Prog is cool again.
This is the impression I'm getting, sitting at a table in the mostly empty Czar Bar on a Thursday night. I'm watching two dudes in jinky sorcerer capes and hoods summon the eldritch gods of the misty mountains using a fat guitar rig, clattering stop-start drums and young-Geddy Lee screeching.
The band in my geek sights is Tarkus Attacks, a stripped, rampaging duo consisting of a tattooed beardo on guitar (Chris Bohatyritz) and a Michael Cera look-alike on drums (Nate Lewis, to whom I apologize for that comparison). Shambling, intricate and barely held together, they rock like a scimitar-wielding Ray Harryhausen skeleton warrior.
Also, as I will learn after the show, the Tarkusians (who took their name from the Emerson, Lake & Palmer album with the hybrid armadillo-tank beast on the cover) are openly Christian.
Hey, Jesus is just all right with prog.
Of course, these aren't the only proggers in town. Floating atop the area's topographic ocean of geek rock is Be/Non, whose instrumental chops and electro savvy put jet boots on Queen. The group's upcoming LP, A Mountain of Yeses, cannot come out soon enough.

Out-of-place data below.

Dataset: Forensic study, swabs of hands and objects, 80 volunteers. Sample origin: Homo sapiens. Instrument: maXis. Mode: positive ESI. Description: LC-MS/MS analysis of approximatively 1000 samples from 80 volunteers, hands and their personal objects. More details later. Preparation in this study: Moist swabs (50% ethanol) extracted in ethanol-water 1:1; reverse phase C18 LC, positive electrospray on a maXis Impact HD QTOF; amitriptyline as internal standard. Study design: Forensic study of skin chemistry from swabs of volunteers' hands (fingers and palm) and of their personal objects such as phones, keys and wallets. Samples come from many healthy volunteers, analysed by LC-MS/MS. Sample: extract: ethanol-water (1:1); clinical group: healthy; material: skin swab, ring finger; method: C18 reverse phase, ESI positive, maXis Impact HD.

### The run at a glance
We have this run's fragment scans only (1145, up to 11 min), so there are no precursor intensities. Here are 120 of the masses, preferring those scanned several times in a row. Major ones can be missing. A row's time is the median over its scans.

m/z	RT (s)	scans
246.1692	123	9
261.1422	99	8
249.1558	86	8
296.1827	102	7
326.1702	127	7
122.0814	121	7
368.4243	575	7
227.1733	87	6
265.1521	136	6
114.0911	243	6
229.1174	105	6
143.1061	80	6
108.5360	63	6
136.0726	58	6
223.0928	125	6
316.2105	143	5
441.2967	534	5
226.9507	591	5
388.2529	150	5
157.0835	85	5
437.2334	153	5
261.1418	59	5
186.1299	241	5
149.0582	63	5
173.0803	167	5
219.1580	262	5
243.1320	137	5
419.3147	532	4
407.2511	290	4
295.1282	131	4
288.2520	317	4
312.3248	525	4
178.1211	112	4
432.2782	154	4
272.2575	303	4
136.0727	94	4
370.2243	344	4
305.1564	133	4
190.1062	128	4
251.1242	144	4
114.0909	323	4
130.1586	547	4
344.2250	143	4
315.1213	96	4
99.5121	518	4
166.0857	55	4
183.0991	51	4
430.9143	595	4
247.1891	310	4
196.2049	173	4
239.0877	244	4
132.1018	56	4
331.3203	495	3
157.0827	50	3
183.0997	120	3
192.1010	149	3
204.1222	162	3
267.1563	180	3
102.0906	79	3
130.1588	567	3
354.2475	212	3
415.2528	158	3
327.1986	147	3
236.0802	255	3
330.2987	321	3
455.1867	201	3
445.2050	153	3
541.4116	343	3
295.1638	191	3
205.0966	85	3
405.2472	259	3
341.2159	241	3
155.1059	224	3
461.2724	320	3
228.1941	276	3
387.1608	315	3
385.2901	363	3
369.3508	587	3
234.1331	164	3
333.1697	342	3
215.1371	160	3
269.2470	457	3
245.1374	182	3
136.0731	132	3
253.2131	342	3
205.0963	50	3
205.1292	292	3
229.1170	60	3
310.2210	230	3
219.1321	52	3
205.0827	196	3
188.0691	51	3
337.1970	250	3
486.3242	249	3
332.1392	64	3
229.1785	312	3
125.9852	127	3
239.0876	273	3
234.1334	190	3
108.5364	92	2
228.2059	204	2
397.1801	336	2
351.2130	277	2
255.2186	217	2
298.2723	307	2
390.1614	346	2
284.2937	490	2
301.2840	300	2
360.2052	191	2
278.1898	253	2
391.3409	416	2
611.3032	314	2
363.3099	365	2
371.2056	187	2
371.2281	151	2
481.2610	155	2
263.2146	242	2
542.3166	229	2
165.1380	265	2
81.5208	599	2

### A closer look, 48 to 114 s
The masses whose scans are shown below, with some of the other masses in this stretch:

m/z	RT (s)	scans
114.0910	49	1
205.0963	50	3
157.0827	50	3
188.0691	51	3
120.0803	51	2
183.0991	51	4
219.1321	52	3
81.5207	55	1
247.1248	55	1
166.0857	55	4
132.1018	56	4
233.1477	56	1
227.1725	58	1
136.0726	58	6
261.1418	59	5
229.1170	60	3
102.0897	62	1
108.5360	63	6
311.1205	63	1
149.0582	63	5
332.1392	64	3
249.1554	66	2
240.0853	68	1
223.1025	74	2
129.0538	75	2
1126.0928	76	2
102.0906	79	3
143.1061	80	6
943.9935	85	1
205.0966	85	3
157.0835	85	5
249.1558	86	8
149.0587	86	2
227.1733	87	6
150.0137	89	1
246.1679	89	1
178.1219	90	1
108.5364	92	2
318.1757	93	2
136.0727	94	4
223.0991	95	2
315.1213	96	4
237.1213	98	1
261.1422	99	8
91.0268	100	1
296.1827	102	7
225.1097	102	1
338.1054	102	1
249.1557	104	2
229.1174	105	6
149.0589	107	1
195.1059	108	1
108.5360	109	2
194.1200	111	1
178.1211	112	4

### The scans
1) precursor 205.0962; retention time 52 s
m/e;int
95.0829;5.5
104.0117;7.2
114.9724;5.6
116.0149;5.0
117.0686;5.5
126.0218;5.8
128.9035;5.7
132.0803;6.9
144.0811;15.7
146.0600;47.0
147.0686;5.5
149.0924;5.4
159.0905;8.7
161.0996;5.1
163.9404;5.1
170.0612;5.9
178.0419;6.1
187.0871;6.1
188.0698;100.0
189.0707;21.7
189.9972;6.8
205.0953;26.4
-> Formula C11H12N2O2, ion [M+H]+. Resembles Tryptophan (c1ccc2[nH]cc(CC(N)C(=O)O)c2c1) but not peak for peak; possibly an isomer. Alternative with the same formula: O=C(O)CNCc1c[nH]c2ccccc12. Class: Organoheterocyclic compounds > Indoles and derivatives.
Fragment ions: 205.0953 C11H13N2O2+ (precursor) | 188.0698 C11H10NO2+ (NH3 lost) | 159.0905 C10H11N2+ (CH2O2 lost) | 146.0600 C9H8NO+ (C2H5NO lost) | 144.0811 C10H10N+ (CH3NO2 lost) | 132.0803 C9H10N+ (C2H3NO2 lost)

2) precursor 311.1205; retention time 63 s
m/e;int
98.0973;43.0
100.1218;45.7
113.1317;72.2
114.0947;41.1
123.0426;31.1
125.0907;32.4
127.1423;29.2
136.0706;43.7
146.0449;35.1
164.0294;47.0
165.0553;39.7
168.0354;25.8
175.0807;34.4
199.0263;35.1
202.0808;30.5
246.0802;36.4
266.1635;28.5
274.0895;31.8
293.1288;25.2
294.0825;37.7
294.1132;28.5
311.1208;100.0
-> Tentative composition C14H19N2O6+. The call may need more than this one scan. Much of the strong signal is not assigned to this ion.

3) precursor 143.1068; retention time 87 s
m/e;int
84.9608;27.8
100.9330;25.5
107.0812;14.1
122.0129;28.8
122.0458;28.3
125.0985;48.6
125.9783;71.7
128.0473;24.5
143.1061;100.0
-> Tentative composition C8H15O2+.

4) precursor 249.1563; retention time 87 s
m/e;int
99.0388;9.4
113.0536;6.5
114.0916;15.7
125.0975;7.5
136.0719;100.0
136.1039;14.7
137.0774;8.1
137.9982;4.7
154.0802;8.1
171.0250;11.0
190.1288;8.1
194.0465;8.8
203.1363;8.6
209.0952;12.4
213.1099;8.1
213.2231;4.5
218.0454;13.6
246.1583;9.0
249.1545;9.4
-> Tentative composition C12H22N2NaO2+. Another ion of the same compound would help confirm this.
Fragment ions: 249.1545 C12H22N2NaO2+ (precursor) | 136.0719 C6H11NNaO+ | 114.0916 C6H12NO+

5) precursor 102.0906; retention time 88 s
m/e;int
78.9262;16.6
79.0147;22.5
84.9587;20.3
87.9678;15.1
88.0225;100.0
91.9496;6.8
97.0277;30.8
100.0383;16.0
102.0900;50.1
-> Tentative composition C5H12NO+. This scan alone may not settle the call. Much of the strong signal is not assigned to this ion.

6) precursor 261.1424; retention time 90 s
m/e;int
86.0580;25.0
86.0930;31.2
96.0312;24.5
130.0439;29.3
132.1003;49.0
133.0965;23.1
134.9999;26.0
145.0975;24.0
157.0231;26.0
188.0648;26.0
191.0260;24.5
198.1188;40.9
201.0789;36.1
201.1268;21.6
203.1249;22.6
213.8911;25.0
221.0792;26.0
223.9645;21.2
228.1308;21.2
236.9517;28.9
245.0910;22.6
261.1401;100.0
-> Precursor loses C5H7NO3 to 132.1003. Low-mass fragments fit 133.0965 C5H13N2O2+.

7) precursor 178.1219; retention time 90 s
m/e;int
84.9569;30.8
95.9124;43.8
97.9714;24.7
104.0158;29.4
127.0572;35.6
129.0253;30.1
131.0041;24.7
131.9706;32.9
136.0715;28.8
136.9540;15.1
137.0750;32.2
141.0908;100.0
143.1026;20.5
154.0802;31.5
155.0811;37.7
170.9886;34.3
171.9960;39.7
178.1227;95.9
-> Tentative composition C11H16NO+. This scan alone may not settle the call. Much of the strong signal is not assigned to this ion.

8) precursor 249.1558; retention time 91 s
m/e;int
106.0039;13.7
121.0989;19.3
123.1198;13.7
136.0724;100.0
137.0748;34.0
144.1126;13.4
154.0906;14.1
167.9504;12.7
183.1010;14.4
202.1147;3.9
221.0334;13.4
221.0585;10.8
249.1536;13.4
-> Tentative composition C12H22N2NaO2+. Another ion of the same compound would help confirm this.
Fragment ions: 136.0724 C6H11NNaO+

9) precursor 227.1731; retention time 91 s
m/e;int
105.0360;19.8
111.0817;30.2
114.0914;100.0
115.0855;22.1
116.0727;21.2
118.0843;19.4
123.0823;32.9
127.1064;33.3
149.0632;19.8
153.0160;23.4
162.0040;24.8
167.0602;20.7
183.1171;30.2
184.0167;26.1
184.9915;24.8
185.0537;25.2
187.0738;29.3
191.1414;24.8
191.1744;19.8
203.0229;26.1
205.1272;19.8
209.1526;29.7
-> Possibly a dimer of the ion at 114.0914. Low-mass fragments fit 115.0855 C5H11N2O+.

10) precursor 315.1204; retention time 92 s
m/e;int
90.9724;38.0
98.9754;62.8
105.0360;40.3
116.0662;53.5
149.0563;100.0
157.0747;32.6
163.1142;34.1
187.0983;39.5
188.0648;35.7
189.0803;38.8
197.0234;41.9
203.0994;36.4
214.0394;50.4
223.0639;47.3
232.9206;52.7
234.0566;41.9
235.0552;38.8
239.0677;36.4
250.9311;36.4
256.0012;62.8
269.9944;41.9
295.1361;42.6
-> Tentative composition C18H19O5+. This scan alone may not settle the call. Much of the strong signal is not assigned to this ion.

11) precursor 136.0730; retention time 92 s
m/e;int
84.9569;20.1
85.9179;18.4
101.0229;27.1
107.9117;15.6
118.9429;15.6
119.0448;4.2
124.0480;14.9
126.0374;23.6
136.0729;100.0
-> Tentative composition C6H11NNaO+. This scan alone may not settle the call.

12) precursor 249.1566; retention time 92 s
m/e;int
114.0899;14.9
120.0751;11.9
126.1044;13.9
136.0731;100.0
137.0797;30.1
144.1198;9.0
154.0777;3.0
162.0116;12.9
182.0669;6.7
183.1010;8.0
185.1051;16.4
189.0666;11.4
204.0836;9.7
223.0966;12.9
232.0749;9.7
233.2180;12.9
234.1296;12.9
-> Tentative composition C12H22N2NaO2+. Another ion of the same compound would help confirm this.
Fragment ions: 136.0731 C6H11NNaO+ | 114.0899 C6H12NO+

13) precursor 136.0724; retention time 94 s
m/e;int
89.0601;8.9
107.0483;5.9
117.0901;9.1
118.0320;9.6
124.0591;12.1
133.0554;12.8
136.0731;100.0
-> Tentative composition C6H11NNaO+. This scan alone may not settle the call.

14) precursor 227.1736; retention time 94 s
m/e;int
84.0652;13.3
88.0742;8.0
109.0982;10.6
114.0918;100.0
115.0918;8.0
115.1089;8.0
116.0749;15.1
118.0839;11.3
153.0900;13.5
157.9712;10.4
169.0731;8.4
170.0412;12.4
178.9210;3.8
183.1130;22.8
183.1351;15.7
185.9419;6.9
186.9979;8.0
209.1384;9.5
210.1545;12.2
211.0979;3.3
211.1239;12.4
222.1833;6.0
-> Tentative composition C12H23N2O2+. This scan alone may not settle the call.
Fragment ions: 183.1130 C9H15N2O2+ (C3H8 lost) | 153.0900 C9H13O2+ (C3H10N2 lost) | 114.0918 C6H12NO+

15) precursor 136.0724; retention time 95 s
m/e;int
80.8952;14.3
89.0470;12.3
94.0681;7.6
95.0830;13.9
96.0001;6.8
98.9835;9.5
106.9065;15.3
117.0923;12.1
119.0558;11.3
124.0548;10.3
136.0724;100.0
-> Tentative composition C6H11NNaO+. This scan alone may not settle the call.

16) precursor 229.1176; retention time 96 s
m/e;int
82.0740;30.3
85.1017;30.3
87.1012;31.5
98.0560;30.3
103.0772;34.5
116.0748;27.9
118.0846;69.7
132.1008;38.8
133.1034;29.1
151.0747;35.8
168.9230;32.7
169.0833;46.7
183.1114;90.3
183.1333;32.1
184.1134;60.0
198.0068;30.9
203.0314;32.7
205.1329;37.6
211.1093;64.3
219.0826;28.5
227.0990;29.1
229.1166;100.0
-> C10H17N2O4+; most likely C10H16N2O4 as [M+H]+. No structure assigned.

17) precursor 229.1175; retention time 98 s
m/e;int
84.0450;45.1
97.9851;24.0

And on the poppier, more Supertramp side of the spectrum, we have the Khrusty Brothers and Klangs collective, who are also Christian. They write kooky, elaborate songs about robots and create detailed fictional band histories and probably wear masks to high tea.
I can't explain this prog-liferation, but I like it. It is a grand tradition, one that runs the crystal sky from the brute riff-welding of Black Sabbath-influenced metal to the genteel horizon of starry-eyed Elton John-mainlining orchestral pop.
One is bold enough to envision a day when skinny-jean wimps dancing behind samplers and Neutral Milk Hotel plagiarizers will no longer sully the stages of rock bars around town with their bleating ironic agony.
When this Vampire Weekend of indie-rock dominance collapses, I'll be standing on its smoldering, scarf-riddled ruins, Foxtrot LP and wizard staff in hand.